Accounting for Law

Relative sobs she should have done something for boy


BRAMPTON – A relative of a slain 10-year-old boy broke down in tears in court Thursday as she recalled seeing warning signs of violence in the home where he lived with his father and stepmother.

Felicia Chambers sobbed that she ``should have done something'' to save Shakeil Boothe while she visited the family in the fall of 2010. But she testified fear kept her from speaking out at the time, and guilt from telling authorities after the couple's arrest.

Months later, Shakeil was found dead in his bed, his frail body covered in bruises, lacerations and scars of various ages.

Prosecutors allege the boy was beaten, deprived of food and kept chained to his bed in the months before his death on May 27, 2011.

They say his father Garfield Boothe and stepmother Nichelle Boothe-Rowe knew Shakeil was dead for a full day before calling 911, and accuse the pair of trying to cover their tracks. Both are charged with second-degree murder.

Court has heard autopsy results showed widespread internal bleeding that overwhelmed Shakeil's body, already weakened by malnutrition and severe infection.

Chambers, who is Boothe-Rowe's mother, stayed at the family's Brampton, Ont., home that September to help her pregnant daughter prepare for the birth of her child. She visited again after the baby – Shakeil's half-brother – was born.

Her account of the family's life in those days – of the father dominating the rest of the household, often with physical and verbal force – came under fire from Boothe's lawyer, who accused her of trying to protect her daughter.

Chambers maintained Shakeil had a close bond with Boothe-Rowe, and even sent her a Mother's Day card thanking her for her help and attention.

The boy had a fraught relationship with his father, however, and seemed to fear him, she said under cross-examination.

``Shakeil was really terrified of Garfield,'' and acted ``like a little wimp'' around him, she said.

She recalled intervening on Shakeil's behalf after seeing Boothe chain the boy to his bed during her second stay.

In another incident, she testified seeing Boothe brandish a belt while his son cowered in the corner, though she did not see him hit anyone.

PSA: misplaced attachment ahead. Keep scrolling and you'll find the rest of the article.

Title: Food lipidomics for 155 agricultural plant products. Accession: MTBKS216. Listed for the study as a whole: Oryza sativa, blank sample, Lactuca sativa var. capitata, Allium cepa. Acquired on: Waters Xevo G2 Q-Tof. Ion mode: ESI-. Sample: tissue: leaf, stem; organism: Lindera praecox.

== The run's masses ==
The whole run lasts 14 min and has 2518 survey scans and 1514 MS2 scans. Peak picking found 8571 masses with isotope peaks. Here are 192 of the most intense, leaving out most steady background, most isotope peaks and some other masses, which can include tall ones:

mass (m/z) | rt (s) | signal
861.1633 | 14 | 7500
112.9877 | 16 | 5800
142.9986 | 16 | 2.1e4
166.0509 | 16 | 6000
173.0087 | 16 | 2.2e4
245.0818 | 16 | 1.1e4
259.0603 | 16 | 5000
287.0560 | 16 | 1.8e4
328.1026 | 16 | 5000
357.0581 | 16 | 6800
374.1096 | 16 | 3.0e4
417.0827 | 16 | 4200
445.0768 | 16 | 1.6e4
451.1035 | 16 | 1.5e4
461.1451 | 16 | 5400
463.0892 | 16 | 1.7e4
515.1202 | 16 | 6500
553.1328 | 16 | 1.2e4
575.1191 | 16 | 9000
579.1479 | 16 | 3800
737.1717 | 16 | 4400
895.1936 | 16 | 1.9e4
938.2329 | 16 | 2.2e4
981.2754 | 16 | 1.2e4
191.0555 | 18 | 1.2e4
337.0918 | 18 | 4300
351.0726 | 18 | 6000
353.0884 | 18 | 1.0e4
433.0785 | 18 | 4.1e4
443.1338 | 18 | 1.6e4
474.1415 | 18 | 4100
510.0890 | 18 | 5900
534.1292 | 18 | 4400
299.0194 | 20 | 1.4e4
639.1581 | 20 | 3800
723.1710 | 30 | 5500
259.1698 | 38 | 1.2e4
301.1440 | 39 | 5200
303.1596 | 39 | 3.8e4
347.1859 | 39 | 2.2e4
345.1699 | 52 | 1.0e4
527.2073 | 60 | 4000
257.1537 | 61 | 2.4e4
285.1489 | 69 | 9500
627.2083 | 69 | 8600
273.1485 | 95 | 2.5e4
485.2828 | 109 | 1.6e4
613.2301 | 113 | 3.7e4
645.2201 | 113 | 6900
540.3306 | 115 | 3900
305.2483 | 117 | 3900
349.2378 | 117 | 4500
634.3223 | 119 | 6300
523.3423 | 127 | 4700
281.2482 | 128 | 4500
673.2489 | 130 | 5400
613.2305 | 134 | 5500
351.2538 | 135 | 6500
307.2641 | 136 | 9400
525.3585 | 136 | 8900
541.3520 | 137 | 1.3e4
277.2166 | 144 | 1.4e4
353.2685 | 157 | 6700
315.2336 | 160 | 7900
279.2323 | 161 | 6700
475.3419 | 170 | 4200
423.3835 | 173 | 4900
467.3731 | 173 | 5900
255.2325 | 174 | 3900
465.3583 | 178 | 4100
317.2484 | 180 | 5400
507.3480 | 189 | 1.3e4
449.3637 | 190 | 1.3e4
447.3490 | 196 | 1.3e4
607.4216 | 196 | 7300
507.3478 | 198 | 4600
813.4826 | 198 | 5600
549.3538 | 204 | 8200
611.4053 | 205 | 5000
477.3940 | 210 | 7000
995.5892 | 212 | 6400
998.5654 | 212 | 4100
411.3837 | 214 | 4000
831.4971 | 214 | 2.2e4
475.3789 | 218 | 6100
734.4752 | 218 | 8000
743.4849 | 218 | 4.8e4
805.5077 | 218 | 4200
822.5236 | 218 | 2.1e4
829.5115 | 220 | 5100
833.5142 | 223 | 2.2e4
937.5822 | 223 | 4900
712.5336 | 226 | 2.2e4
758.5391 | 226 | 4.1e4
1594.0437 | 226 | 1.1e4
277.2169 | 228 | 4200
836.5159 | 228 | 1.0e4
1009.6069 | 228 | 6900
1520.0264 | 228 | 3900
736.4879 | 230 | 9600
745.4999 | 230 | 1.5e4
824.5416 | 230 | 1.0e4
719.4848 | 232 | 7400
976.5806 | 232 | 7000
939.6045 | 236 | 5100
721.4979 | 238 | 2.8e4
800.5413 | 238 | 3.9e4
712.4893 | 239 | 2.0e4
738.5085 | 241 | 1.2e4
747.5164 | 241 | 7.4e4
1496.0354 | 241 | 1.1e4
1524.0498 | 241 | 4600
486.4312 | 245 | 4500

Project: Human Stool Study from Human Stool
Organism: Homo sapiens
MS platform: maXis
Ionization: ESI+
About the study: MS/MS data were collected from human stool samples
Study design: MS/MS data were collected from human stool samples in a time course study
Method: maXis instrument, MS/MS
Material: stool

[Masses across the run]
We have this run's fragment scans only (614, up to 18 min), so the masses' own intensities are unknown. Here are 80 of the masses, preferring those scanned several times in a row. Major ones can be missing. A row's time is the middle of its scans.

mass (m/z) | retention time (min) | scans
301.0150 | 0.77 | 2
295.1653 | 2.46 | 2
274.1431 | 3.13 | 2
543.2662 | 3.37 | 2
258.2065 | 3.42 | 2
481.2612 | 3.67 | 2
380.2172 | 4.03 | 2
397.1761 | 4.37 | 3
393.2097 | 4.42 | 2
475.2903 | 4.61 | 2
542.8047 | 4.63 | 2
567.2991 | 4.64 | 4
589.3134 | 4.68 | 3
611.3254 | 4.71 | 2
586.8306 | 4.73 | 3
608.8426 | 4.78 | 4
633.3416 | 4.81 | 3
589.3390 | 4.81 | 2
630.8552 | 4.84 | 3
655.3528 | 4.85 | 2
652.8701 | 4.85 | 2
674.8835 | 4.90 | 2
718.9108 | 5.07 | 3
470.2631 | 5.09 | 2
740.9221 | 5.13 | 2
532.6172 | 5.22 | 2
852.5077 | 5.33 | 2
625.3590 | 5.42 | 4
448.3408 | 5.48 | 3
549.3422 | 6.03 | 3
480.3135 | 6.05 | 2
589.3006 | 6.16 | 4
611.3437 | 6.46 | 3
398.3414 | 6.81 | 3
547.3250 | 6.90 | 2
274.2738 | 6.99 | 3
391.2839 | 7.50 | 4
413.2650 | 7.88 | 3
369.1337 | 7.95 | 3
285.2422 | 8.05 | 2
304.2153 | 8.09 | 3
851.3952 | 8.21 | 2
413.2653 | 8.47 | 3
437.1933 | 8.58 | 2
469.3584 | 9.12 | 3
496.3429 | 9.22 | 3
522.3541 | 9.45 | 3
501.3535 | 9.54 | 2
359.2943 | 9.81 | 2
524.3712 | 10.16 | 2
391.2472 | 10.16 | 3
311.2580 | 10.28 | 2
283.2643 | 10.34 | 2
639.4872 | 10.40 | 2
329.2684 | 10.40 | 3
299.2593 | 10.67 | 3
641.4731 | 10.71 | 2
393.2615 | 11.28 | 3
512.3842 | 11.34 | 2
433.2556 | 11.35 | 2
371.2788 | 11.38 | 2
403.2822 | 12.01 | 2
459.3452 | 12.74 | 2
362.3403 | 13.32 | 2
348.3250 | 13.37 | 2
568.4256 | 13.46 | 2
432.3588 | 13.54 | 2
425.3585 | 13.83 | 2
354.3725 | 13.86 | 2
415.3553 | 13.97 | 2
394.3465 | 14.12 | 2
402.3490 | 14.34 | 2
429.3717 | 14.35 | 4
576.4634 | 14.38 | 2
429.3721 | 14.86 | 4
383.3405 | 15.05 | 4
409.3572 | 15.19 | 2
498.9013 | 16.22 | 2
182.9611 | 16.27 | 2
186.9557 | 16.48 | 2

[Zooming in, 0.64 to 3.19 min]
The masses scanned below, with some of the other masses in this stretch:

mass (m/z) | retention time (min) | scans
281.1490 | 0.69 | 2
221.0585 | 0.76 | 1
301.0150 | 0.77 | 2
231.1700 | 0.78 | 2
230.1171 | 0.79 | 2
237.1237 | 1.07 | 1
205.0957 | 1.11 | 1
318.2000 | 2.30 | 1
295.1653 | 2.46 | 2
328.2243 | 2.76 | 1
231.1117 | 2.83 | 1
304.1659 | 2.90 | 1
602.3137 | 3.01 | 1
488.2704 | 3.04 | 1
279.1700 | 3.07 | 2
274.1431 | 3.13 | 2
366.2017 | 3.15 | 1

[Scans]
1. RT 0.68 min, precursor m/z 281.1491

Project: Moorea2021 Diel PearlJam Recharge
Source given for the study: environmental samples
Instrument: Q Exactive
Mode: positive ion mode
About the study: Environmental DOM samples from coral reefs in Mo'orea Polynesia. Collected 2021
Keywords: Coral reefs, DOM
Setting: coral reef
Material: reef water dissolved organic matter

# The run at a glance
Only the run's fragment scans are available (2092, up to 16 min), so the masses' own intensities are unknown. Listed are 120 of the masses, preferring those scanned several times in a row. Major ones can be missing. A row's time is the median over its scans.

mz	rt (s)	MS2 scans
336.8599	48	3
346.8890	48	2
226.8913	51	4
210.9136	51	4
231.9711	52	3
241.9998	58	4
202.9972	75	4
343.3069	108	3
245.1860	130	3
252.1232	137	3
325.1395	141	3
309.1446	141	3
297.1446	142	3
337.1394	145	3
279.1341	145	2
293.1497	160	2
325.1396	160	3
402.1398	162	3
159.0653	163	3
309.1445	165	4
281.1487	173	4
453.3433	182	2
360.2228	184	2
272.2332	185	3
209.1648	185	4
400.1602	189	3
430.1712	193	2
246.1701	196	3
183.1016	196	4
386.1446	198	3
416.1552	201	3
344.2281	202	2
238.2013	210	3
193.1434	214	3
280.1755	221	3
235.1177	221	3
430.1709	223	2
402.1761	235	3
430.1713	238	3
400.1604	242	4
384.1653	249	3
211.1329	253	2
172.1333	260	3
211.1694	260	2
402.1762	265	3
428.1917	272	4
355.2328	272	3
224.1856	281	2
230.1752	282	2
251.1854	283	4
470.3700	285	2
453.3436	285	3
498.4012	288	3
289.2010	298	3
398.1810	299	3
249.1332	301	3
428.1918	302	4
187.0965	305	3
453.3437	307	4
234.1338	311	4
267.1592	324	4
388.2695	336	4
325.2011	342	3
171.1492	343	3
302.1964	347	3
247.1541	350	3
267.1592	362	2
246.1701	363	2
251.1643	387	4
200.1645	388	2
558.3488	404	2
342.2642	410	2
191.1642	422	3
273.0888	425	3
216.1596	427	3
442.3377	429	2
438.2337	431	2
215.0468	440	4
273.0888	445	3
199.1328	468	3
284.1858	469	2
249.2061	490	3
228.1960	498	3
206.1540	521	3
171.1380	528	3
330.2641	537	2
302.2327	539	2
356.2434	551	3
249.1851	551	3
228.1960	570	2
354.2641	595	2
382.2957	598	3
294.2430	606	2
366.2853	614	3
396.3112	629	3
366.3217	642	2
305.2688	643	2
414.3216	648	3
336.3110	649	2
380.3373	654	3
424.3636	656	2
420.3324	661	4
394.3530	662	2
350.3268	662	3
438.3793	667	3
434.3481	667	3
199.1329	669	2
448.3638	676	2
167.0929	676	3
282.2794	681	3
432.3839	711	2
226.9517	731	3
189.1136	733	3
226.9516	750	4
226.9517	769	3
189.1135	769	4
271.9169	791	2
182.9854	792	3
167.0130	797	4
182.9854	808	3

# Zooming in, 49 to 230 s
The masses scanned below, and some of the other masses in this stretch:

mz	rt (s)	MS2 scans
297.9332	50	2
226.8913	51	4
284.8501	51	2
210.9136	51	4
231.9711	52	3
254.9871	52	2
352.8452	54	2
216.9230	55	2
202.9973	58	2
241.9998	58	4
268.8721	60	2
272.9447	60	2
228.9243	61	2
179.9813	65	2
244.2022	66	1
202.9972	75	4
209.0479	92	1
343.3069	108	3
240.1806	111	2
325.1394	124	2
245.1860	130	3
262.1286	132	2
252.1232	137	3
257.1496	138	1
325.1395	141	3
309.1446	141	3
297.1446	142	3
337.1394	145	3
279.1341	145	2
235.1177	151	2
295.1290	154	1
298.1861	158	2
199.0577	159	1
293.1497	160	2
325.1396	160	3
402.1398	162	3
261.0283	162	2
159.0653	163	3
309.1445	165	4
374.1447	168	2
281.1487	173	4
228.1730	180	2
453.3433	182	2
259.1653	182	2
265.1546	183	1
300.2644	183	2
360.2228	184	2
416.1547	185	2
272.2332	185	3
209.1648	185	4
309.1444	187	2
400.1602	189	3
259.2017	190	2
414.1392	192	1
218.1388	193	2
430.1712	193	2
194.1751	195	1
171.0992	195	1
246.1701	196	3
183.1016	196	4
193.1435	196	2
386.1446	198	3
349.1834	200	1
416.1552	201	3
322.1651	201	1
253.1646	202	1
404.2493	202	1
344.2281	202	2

Chambers described her son-in-law rationing out food for his wife and child, hurling threats and insults at them and listening in on their conversations.

She said she would sneak snacks to Shakeil and even ``pinky swore'' to keep his secret after he ``stole'' rice from the fridge.

Boothe, meanwhile, would spend his evenings in his ``man cave,'' smoking marijuana and drinking alone or with friends, she said.

``The truth is Garfield ran that house like a prison, didn't he?'' asked defence lawyer Brian Ross, who represents Chambers' daughter.

``Yes, sir,'' she replied.

Chambers returned to Jamaica that December and never saw Shakeil again. She learned of his death over the phone days after it occurred.

On hearing of her daughter's arrest, Chambers flew back to Canada to offer support, she said.

But she didn't immediately visit Boothe-Rowe in jail, nor did she contact police to tell them what she knew, she admitted under cross-examination by her son-in-law's lawyer.

And in a meeting with a children's aid caseworker, she said everything at the home ``appeared OK.''

``Out of guilt, I didn't want to say anything to (the caseworker) at the time,'' she told the court.

Boothe's lawyer John Rosen, partner with Rosen Naster LLP suggested she had a different motive for withholding information, and for her testimony.

``You're here to help your daughter, aren't you?'' he charged.

``No,'' an emotional Chambers replied. ``If I had seen her harm Shakeil, I would have testified against her, because what's wrong is wrong.''

Court has heard Shakeil was seriously ill in the weeks before his death, and had open, infected sores on his shins as well as countless scars consistent with whipping wounds.

Ontario's top forensic pathologist testified Wednesday that Shakeil had been hit ``heavily and repeatedly'' on the head, face, shoulders, chest and limbs in the moments before his death.

Dr. Michael Pollanen said those injuries, along with malnutrition and infection, caused Shakeil's death.

Under cross-examination Thursday, he said the boy likely did not die immediately after the attack, though it's impossible to pinpoint the time of death.

© 2014 The Canadian Press 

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